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New bikeway layout would add protected lanes on and around UMN campus

The University of Minnesota protected bikeways layout will update existing lanes and add safety features.
Bikers ride beside crowded parking on both sides of Eighth Street Southeast in Minneapolis on June 6, 2017.
Image by Easton Green, Daily File Photo
Bikers ride beside crowded parking on both sides of Eighth Street Southeast in Minneapolis on June 6, 2017.

A Minneapolis City Council committee recently approved a new proposal that would update and expand existing bike lanes around the University of Minnesota.

On Tuesday, the city’s Transportation and Public Works Committee approved the University of Minnesota Protected Bikeways layout, which would add protections to bike lanes as well as bicycle safety features to roads on campus and in surrounding neighborhoods. 

The proposed 2.6 mile stretch of protected bikeways is part of an update to the Minneapolis Bicycle Master Plan and will include streets in the Cedar-Riverside, Como, Marcy-Holmes and Seward neighborhoods, as well as on campus. 

“The U of M was definitely a focus of that plan update since it’s such a high demand area for biking,” said Simon Blenski, transportation planner for Minneapolis Public Works. 

Unlike conventional bike lanes, protected bike lanes feature a physical barrier between the cyclist and traffic, usually in the form of a marked post.

Other safety features will include marked “bike boxes,” which allow bikes to get ahead of vehicles for easier left turns, and a bike signal at the intersection of 10th Avenue SE and University Avenue SE.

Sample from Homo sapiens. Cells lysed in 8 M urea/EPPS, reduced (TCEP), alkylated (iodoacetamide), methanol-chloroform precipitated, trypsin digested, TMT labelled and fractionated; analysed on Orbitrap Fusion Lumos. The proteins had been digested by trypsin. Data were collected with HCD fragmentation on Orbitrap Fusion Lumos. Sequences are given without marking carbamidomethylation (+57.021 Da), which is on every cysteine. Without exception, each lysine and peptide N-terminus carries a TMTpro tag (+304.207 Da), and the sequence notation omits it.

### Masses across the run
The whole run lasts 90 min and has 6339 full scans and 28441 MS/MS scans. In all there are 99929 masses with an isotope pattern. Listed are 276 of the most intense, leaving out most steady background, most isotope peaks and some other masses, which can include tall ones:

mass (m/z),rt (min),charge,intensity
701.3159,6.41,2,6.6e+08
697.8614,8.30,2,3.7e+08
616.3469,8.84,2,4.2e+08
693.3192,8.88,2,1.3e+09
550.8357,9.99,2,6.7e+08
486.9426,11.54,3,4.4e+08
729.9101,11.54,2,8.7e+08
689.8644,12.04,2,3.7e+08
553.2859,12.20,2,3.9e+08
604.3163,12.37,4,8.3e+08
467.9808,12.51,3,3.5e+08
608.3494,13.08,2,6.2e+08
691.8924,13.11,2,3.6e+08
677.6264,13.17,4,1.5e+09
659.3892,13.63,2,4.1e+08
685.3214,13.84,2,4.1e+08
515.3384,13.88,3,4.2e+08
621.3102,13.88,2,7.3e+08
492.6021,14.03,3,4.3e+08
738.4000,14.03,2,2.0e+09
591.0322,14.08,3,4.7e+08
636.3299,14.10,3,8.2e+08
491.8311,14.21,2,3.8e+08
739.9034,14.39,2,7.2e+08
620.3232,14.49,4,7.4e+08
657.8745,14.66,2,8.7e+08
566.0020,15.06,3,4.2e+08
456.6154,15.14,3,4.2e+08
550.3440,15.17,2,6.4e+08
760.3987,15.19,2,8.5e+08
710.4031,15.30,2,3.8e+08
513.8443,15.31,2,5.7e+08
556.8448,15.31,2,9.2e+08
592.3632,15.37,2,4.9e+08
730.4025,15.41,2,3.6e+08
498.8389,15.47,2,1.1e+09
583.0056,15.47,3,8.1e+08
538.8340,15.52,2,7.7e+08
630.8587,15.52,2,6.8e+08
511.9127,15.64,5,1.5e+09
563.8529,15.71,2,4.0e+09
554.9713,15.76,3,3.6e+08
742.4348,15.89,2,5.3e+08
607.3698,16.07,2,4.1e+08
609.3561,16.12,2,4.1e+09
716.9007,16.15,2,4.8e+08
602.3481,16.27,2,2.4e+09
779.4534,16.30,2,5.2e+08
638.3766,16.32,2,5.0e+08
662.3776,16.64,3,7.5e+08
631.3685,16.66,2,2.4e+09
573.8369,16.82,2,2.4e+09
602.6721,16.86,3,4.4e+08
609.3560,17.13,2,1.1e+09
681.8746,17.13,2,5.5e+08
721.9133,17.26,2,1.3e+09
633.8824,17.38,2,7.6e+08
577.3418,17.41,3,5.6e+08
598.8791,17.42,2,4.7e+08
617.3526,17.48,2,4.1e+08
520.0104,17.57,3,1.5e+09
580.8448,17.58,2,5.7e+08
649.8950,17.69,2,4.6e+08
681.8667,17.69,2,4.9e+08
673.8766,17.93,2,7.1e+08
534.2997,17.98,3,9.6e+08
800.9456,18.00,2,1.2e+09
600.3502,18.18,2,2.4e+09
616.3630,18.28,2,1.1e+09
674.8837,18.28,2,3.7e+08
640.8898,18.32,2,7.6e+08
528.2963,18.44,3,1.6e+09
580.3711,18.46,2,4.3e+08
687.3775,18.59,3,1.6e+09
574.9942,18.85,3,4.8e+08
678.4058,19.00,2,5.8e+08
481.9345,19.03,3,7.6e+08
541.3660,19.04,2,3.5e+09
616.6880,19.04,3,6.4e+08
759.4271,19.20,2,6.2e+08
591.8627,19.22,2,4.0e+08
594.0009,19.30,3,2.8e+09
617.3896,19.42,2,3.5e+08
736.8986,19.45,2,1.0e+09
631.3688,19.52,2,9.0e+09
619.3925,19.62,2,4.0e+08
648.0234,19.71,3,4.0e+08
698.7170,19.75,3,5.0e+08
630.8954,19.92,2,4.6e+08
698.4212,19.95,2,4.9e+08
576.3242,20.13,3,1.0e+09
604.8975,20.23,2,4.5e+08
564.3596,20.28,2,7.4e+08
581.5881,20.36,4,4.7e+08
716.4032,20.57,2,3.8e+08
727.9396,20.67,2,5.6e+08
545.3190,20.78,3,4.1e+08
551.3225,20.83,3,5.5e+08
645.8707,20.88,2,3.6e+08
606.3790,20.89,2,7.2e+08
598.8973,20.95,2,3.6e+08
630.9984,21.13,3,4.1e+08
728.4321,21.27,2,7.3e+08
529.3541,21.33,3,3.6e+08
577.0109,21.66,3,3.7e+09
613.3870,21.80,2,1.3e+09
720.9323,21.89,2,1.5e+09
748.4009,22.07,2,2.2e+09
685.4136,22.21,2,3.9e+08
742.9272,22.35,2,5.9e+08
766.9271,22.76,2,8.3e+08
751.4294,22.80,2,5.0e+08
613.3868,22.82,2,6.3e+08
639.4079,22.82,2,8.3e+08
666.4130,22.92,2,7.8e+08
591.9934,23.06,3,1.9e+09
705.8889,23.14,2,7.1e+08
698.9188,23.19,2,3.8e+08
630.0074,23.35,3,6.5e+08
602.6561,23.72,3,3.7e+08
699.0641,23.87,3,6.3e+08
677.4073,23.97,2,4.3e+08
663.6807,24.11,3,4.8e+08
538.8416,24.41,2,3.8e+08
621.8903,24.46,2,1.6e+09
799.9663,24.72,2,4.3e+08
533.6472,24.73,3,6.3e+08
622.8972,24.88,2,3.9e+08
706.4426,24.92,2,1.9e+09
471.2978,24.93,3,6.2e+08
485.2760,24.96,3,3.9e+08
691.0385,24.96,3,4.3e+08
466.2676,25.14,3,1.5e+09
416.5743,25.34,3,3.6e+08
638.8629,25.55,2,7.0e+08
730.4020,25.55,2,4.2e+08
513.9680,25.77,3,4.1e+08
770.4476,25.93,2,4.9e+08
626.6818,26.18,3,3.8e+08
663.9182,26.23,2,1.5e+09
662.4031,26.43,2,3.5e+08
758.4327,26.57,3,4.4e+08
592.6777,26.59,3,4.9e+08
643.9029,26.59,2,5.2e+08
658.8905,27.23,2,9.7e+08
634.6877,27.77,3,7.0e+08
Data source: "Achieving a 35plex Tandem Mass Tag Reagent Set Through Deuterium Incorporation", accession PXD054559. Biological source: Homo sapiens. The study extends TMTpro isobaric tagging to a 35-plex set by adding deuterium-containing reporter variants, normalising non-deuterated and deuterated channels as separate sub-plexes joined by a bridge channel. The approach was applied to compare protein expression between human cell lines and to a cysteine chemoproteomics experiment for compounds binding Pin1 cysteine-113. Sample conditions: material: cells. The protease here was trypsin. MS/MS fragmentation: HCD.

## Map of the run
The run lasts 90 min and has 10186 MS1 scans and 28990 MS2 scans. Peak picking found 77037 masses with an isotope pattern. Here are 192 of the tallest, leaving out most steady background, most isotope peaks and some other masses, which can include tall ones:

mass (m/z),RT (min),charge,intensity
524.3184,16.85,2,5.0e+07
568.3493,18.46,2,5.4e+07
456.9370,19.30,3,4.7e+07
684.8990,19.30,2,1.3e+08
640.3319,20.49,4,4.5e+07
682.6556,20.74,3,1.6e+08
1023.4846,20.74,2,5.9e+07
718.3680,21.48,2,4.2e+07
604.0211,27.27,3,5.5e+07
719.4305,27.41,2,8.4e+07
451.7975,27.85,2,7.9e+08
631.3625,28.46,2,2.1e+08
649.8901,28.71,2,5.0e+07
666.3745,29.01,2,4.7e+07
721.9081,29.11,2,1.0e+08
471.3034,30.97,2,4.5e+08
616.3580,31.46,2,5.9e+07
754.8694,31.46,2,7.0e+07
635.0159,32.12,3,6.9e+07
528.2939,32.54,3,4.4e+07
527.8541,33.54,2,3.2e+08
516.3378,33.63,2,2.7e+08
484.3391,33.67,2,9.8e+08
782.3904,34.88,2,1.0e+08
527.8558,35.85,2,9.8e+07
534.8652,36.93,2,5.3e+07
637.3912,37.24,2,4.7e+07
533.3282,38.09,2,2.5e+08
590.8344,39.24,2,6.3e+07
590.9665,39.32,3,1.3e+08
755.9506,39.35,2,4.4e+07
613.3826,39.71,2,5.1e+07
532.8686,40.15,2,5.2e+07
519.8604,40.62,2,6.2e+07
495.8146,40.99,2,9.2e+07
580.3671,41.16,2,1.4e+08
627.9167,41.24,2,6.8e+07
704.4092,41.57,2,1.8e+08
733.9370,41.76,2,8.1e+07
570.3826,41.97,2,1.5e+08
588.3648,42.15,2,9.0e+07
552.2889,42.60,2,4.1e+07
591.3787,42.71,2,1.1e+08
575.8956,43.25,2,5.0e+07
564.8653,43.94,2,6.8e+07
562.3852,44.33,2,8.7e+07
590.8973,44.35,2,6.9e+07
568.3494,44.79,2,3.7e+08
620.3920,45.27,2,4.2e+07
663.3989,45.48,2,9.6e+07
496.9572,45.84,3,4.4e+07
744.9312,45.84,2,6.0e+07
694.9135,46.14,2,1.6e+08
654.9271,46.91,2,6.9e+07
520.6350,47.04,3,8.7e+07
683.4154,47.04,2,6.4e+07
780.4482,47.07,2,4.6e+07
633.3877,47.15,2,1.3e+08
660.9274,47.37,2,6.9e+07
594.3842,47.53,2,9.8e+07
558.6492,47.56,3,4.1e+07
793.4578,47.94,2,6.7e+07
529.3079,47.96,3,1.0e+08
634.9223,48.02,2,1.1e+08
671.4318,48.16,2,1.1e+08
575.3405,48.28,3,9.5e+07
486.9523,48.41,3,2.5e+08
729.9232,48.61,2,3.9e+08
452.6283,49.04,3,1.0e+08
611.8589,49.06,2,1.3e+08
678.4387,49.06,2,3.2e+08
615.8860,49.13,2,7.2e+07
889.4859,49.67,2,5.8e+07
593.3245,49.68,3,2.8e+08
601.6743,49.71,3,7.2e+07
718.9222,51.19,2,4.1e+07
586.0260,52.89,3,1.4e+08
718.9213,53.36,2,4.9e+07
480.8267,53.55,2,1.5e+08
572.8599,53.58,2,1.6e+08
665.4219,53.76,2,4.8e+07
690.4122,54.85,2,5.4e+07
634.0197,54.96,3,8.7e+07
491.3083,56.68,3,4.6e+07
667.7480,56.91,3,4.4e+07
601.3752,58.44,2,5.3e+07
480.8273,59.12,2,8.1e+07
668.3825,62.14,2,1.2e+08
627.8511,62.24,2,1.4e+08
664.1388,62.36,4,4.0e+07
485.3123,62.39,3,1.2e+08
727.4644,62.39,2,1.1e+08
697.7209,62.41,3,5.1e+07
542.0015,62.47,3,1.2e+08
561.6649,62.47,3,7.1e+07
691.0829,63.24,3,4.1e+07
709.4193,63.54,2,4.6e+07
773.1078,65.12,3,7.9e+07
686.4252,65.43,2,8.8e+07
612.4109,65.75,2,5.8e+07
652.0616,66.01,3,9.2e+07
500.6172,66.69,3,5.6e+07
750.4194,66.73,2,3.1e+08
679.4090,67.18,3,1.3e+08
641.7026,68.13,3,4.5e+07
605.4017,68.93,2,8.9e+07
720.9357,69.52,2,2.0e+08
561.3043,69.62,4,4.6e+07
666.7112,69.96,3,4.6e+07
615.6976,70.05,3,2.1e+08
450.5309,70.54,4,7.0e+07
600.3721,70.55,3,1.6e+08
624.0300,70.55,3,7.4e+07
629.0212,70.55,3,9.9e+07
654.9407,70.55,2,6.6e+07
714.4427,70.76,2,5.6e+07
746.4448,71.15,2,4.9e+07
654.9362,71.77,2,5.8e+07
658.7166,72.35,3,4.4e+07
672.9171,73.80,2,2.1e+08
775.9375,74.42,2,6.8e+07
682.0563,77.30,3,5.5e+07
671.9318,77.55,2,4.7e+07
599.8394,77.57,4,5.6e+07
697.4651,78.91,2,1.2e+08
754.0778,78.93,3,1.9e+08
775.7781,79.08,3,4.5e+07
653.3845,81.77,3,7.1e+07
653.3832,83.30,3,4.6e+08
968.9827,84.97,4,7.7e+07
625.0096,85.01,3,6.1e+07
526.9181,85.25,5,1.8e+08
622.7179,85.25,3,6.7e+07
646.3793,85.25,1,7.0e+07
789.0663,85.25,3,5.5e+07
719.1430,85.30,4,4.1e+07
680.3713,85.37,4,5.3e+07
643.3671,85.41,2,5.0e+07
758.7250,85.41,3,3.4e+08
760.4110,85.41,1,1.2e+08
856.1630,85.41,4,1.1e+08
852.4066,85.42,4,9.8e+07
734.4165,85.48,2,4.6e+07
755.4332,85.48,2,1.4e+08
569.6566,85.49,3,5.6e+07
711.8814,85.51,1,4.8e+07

The project also includes adding “No Turn on Red” signs at certain intersections. A bicycle boarding island at the Campus Circulator bus stop on 19th Avenue SE would help separate cyclists, pedestrians and bus riders. 

Areas outlined in the project have the highest demand for bicycling in the city. According to the proposal, as many as 4,000 people use these bike lanes each day. 

Ward 3 City Council member Steve Fletcher said the project will help increase bicycle traffic. 

“I think the goal is getting more cars off the street, and getting bikes on the street is the way to do that,” he said. 

In 2017, the city’s Public Works department held several engagement sessions with affected neighborhood organizations and the University to gather feedback and help inform the proposed layout. 

One concern specific to the Southeast Como neighborhood was the removal of parking along certain blocks to accommodate the addition of new protected two-way bike lanes. The current layout calls for on-street parking removal on Rollins Avenue SE between 15th Avenue SE and 17th Avenue SE, and on a stretch of 18th Avenue SE between Como Avenue SE and East Hennepin Avenue. 

“We understand it’s by the University of Minnesota, it’s always going to be busy. But overall we think the trade off is important because it’s also increasing bike access around campus,” Blenski said. “That’s really important.” 

Residents were informed of these parking changes at two community meetings and via mail and door-knocking. Blenski said all but one property along the affected area have off-street parking, and the remaining property has plans to implement it soon. 

Southeast Como Improvement Association Executive Director Cody Olson said while some residents of the neighborhood are excited about the proposal, others have expressed concerns about reduced parking. 

“This is an issue that’s really, really divisive in the community, so we can’t really say something either way because there are people who live on the route who are very, very upset with this,” Olson said. 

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